The sole basis cited by the Department for requiring Ms. Plumley to close her facility was an incest conviction that occurred some twenty years ago. The record indicates that, while drunk, Ms. Plumley saw her husband have inappropriate contact with her daughter while the three were sharing a bed. Ms. Plumley reported the incest to the police, pleaded guilty to incest for permitting it to occur, and served a five-year sentence. All of the other criminal charges raised in the majority opinion are irrelevant, because the Department never noted or relied upon those charges in its proceedings. But the majority opinion includes them anyway, just to make you understand why they don't like Ms. Plumley.
The circuit judge actually heard the same evidence, saw Ms. Plumley's
demeanor, and concluded that she was fit to operate her facility. The circuit judge justly and
fairly found that the indiscretions of a number of years gone by should not permanently
reduce or take away a person's right to earn a living or livelihood. When a person's current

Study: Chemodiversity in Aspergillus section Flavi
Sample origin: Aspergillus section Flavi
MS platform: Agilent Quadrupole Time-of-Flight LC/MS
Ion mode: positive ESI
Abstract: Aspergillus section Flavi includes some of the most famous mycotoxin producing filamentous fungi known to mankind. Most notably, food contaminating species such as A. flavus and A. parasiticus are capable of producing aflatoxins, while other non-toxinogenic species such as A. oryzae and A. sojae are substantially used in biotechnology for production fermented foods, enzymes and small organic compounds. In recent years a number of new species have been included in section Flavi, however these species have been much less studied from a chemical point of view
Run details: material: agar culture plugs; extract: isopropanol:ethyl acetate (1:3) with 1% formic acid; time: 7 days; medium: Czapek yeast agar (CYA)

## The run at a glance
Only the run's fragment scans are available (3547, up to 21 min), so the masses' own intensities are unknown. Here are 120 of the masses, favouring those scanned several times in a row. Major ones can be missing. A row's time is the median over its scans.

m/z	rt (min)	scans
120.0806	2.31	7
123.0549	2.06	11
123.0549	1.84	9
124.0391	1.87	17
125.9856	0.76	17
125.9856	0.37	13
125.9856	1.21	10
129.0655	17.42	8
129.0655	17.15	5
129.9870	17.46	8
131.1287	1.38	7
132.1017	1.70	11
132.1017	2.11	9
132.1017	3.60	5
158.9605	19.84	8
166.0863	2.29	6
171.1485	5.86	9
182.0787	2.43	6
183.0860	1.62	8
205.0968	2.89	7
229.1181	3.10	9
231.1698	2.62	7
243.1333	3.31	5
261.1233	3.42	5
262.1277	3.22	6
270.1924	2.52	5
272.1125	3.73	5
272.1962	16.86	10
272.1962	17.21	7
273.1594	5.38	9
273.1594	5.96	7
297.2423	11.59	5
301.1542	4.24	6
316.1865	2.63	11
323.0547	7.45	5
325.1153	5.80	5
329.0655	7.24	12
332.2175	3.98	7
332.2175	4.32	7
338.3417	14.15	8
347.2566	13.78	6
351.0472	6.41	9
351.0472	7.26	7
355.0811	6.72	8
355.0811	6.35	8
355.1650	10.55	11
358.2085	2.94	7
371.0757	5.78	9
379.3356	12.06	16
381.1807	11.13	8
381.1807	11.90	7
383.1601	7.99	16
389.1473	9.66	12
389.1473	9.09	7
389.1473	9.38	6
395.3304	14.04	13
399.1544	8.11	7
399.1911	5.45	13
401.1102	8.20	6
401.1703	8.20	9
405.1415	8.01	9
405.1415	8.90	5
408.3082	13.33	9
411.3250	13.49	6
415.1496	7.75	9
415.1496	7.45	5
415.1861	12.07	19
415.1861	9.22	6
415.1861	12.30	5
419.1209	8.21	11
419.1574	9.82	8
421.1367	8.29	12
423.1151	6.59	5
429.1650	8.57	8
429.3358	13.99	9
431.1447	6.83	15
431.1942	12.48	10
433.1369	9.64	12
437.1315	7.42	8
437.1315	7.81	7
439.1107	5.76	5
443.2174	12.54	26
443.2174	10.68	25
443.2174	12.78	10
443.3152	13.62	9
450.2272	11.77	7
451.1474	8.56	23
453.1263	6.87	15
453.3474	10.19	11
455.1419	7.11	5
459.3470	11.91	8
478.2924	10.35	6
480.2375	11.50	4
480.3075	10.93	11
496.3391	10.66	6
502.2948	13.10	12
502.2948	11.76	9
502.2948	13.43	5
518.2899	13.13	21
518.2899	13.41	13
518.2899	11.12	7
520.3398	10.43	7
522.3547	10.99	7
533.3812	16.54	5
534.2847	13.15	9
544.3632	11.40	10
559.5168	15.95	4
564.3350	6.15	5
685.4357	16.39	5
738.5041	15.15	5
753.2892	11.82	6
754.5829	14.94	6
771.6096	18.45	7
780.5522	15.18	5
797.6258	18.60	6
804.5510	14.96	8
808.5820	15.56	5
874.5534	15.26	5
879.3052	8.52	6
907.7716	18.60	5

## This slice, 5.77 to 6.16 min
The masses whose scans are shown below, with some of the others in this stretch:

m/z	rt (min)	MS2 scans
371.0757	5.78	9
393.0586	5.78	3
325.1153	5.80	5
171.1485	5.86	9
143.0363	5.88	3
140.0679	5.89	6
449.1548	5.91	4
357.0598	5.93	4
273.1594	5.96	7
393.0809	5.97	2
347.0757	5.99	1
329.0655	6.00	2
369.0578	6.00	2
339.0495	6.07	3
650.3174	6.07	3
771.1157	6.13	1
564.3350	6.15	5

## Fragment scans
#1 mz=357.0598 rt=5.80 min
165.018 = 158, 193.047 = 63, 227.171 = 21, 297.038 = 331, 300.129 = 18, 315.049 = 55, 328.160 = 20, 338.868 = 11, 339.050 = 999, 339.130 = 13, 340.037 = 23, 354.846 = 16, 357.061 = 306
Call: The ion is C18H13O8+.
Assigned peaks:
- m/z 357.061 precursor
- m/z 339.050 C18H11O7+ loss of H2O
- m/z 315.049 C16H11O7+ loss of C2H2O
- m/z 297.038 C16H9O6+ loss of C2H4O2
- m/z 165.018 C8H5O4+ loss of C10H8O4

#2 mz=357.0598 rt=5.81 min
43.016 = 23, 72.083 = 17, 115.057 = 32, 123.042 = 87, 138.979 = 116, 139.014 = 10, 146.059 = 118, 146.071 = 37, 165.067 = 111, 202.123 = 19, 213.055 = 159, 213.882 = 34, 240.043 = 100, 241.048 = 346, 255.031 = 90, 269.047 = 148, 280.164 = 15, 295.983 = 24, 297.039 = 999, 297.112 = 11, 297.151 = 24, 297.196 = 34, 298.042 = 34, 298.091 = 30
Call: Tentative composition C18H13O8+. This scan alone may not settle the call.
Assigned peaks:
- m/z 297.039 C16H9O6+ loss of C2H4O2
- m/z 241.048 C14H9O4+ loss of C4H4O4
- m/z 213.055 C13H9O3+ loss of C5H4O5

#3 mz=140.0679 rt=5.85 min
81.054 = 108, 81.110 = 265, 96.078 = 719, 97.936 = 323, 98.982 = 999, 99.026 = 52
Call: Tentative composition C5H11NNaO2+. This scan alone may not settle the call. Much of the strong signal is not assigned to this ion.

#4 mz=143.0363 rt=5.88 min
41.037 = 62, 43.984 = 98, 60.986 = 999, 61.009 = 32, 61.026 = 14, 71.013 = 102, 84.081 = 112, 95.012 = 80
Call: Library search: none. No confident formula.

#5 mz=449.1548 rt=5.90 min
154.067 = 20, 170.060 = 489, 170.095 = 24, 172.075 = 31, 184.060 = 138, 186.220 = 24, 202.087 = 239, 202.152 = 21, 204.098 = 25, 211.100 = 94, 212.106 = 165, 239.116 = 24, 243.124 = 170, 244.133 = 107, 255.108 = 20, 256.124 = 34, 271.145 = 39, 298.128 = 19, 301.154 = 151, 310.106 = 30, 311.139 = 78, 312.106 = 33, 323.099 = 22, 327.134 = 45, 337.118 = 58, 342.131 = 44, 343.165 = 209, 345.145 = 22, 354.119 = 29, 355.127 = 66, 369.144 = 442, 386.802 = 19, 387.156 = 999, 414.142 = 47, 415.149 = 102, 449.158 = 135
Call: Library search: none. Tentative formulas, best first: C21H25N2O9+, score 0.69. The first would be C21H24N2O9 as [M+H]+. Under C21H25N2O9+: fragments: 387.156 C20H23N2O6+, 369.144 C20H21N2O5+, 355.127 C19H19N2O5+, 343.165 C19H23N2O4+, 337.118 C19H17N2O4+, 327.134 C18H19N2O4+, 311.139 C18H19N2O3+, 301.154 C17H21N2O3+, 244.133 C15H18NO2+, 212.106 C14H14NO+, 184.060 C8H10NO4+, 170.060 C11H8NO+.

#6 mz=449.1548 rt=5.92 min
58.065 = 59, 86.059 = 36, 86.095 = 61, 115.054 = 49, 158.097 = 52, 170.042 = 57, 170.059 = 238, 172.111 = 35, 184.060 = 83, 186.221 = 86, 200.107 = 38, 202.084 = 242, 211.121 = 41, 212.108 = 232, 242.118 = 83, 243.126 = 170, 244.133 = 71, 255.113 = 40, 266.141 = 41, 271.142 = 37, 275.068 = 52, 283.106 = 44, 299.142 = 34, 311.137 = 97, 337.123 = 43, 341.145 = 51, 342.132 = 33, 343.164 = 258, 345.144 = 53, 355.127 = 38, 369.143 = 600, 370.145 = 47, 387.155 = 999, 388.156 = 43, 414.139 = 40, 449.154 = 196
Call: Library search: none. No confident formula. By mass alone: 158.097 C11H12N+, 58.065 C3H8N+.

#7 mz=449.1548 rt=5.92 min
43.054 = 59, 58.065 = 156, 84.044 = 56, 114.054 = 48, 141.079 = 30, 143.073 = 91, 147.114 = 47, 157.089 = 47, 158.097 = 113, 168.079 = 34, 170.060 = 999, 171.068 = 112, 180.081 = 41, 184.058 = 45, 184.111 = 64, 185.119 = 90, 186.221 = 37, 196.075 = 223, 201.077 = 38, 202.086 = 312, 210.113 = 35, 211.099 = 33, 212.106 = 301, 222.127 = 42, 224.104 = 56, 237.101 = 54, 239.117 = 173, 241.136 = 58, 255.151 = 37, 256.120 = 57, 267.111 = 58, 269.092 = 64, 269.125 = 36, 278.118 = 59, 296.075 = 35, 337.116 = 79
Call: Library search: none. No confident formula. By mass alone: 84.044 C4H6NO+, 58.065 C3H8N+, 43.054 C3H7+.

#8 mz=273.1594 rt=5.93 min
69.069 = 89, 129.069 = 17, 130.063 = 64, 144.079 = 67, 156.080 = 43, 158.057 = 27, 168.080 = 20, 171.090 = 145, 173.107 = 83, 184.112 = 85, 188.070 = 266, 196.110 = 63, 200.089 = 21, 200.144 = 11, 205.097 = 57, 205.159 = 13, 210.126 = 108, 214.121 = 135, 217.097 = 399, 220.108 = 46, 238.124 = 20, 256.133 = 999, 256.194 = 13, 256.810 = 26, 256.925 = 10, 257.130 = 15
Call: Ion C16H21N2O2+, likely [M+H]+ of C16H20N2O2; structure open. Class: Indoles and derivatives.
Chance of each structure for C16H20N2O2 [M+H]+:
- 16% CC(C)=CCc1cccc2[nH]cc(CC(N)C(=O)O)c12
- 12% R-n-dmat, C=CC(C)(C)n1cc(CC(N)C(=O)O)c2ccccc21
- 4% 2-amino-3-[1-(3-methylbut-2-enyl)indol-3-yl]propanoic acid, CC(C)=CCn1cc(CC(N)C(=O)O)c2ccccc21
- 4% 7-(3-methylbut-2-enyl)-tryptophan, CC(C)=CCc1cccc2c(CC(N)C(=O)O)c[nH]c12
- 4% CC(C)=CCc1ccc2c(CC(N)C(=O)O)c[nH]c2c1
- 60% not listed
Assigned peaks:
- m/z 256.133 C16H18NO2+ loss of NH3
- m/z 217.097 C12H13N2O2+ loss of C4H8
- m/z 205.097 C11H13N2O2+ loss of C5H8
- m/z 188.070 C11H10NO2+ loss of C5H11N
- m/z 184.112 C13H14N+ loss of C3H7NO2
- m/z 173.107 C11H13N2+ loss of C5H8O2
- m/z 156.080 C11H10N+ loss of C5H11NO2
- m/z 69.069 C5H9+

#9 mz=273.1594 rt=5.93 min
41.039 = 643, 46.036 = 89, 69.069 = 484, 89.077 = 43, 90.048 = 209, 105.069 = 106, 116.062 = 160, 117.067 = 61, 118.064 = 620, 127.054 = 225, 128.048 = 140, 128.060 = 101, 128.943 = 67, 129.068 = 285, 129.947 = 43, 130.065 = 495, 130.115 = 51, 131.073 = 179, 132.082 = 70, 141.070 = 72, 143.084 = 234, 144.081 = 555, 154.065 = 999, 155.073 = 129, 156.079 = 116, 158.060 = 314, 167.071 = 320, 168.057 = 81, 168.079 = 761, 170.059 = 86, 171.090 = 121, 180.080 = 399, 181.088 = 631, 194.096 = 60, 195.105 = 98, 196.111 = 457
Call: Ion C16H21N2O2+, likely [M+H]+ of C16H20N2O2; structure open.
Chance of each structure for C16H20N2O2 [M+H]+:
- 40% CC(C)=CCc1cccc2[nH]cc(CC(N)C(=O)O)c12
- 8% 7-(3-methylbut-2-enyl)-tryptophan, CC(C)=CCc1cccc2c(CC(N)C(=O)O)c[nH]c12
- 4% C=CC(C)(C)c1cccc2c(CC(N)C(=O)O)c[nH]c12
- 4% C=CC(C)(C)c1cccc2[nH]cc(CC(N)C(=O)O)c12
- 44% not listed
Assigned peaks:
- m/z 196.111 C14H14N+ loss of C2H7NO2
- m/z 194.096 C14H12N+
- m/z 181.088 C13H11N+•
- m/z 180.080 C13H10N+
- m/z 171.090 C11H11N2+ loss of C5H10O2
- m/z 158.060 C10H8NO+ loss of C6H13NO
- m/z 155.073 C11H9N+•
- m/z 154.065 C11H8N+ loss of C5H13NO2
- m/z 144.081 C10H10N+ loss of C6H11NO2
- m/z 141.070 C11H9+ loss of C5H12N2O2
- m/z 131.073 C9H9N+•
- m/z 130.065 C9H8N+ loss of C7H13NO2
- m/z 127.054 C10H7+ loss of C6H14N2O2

actions demonstrate fitness for a particular activity, the circuit court found that government regulators should permit the person to engage in that activity.
But the majority opinion does not share this touching sentiment with the circuit judge. Instead, the majority opinion substituted its own philosophy for that of the trial court, and found that a person's past bad acts _ no matter how far in the past they might be - are a permanent bar and a permanent penalty. No amount of contrition or rehabilitation can ever be considered; a person's past will always haunt their future.
I do not share the majority opinion's negative view of society. But, more importantly, I would not have substituted my own judgment of Ms. Plumley's capacity to operate a care home for that of a circuit judge, who actually heard and saw Ms. Plumley's explanation.
I therefore respectfully dissent.